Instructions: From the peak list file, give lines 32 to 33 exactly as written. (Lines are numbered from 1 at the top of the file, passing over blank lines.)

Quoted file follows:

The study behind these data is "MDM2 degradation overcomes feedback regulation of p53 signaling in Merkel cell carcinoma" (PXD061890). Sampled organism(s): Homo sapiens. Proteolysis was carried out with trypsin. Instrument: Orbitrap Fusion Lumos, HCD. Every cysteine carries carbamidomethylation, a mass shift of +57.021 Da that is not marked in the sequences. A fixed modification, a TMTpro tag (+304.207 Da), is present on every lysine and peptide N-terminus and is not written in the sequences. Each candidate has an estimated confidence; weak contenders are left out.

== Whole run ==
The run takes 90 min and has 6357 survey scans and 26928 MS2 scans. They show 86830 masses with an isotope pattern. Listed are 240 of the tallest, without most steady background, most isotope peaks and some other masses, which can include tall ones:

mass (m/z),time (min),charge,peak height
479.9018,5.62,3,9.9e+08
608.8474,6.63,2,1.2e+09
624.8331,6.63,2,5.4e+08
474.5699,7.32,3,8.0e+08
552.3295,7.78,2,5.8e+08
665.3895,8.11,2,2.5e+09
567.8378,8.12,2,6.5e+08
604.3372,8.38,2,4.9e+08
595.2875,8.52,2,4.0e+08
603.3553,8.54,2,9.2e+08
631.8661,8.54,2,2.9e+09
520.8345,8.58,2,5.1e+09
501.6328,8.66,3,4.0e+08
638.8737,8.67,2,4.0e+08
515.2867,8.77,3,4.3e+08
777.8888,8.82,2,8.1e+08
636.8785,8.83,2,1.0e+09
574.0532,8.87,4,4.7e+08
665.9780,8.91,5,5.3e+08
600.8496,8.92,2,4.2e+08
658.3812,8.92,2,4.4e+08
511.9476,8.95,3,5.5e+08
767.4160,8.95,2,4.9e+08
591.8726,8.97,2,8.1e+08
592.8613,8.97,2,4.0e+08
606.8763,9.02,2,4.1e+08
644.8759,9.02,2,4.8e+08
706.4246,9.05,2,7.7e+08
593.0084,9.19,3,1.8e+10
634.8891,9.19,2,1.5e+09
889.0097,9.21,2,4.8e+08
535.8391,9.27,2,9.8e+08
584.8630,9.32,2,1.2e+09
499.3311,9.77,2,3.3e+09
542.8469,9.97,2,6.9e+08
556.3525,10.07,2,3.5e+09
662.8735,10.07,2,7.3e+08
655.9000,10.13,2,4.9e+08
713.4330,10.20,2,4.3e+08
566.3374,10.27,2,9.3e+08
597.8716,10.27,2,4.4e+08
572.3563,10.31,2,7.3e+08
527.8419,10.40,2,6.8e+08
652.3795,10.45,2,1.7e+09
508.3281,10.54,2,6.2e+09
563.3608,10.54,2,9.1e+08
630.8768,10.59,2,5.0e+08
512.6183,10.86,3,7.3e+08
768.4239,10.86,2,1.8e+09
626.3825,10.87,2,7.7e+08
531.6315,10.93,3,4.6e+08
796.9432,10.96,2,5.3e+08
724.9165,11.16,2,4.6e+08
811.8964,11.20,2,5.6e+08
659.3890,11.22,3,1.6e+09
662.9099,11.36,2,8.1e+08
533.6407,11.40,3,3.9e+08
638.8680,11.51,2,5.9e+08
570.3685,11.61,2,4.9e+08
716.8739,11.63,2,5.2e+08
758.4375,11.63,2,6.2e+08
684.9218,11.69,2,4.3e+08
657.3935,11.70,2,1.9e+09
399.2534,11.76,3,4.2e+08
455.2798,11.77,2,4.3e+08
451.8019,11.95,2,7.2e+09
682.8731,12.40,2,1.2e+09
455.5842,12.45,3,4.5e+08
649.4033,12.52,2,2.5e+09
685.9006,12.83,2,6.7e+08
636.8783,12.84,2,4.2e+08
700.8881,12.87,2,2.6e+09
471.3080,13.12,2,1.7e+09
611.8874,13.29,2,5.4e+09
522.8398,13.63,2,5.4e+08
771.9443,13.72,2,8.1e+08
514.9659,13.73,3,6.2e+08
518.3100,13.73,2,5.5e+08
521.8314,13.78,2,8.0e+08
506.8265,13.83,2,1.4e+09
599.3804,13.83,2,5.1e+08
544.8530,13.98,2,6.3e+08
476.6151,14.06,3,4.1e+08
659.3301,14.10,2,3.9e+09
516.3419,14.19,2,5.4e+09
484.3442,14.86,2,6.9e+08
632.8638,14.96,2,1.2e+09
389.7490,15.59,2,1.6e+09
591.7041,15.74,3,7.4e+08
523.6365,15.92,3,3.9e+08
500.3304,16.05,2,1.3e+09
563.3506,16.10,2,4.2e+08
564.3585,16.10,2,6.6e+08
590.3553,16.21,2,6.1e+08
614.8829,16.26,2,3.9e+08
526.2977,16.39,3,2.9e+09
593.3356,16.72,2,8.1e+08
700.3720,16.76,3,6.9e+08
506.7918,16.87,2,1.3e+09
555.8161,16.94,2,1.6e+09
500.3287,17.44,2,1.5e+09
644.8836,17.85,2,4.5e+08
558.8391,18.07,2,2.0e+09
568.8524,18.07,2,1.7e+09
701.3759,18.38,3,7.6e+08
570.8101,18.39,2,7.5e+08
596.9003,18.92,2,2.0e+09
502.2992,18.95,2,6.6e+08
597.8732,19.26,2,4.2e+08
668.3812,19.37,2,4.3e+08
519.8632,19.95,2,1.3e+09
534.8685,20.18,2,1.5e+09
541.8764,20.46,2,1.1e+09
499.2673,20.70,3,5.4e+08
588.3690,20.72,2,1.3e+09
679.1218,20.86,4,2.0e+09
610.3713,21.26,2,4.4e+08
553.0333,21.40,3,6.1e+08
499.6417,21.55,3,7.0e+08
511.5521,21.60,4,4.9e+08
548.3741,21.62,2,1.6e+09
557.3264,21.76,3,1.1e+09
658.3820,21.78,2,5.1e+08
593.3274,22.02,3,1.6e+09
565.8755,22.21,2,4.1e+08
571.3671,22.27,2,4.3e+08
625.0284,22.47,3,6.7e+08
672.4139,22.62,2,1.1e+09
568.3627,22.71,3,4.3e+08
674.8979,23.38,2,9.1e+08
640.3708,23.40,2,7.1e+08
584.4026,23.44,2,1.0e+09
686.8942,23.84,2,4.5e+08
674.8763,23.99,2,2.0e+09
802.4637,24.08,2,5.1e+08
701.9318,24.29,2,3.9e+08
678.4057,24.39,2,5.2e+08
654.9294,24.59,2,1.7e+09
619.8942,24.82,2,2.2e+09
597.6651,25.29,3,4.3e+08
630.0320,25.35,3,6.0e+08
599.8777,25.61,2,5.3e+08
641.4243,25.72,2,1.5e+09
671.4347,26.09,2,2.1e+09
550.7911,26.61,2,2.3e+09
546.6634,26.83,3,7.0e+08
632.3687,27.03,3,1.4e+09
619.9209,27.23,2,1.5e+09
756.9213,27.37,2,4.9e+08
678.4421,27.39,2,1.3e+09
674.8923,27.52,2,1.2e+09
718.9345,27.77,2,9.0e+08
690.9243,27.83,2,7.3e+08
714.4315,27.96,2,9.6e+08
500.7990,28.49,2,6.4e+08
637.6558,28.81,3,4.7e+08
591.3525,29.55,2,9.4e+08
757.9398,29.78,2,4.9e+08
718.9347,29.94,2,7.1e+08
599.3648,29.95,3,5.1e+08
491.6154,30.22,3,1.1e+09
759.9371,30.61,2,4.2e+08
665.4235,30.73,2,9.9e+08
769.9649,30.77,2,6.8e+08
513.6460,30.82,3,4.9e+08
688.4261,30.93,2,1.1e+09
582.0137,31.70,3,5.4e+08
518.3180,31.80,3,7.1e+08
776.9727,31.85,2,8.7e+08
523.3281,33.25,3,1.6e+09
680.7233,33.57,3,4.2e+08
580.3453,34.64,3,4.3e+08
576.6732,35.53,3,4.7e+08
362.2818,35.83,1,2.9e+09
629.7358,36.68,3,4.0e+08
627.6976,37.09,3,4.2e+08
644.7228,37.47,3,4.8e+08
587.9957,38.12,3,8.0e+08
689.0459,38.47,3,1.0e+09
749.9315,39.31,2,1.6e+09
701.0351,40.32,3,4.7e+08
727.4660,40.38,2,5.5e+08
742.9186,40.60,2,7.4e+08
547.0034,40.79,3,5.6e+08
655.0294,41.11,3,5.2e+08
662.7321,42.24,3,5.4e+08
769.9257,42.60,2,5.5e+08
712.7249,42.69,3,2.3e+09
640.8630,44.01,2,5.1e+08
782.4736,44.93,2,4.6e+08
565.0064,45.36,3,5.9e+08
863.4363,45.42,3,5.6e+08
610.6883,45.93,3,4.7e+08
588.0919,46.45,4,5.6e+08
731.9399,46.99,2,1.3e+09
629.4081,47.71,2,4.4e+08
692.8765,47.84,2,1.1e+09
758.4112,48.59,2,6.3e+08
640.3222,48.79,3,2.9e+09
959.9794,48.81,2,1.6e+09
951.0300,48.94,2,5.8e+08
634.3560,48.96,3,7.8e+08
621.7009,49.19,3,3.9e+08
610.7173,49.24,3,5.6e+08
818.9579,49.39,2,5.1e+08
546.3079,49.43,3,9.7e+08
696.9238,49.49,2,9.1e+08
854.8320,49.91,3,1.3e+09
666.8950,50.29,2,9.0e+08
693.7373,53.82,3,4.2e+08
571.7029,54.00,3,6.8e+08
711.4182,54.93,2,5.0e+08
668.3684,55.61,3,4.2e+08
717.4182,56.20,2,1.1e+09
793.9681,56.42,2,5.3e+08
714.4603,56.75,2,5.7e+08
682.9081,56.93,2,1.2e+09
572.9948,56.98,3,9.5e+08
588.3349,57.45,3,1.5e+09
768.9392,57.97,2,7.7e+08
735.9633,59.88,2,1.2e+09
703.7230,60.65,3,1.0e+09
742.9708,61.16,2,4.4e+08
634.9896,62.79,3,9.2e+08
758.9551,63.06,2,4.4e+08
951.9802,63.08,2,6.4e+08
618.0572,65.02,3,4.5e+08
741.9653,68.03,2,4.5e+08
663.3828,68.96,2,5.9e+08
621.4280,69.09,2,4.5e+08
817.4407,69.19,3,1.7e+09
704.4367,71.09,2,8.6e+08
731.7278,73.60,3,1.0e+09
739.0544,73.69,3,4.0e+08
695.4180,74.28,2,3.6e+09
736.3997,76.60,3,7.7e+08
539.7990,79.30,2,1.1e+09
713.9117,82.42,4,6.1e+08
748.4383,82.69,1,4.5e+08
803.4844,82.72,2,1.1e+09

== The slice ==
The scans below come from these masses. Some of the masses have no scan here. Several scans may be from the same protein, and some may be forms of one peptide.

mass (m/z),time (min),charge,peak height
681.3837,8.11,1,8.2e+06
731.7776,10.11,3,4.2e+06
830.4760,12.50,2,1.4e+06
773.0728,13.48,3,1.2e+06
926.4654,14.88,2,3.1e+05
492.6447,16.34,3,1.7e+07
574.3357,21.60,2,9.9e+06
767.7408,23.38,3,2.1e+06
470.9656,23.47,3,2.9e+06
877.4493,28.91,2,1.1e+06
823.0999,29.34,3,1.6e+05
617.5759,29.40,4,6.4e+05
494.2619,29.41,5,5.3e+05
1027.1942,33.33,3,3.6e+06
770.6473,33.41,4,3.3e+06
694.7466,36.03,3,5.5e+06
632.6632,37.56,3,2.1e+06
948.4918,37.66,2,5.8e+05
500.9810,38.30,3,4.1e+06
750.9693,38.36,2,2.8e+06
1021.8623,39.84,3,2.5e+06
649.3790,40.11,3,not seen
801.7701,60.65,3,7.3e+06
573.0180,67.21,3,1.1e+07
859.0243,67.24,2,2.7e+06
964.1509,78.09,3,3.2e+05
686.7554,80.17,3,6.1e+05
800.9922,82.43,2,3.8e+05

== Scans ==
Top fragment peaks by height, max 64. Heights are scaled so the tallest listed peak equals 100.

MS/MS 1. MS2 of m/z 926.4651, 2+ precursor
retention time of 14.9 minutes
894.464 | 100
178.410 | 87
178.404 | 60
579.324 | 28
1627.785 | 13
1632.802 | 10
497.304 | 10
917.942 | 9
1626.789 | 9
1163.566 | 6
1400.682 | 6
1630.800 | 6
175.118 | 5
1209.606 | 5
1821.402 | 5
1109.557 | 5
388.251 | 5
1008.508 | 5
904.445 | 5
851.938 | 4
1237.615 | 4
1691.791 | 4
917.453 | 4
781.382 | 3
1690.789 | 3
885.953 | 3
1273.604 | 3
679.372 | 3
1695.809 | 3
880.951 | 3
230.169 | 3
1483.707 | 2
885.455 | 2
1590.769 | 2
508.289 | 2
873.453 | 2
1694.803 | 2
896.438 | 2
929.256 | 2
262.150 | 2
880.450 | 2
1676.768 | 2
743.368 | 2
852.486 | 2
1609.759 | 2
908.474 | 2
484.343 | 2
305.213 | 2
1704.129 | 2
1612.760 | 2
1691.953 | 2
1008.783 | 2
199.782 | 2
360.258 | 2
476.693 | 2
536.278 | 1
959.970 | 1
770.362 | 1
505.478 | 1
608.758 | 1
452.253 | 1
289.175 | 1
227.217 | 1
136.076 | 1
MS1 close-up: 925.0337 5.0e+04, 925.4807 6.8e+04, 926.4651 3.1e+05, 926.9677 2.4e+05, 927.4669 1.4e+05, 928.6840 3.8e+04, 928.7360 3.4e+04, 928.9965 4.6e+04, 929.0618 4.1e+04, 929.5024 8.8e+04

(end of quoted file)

706.4246,9.05,2,7.7e+08
593.0084,9.19,3,1.8e+10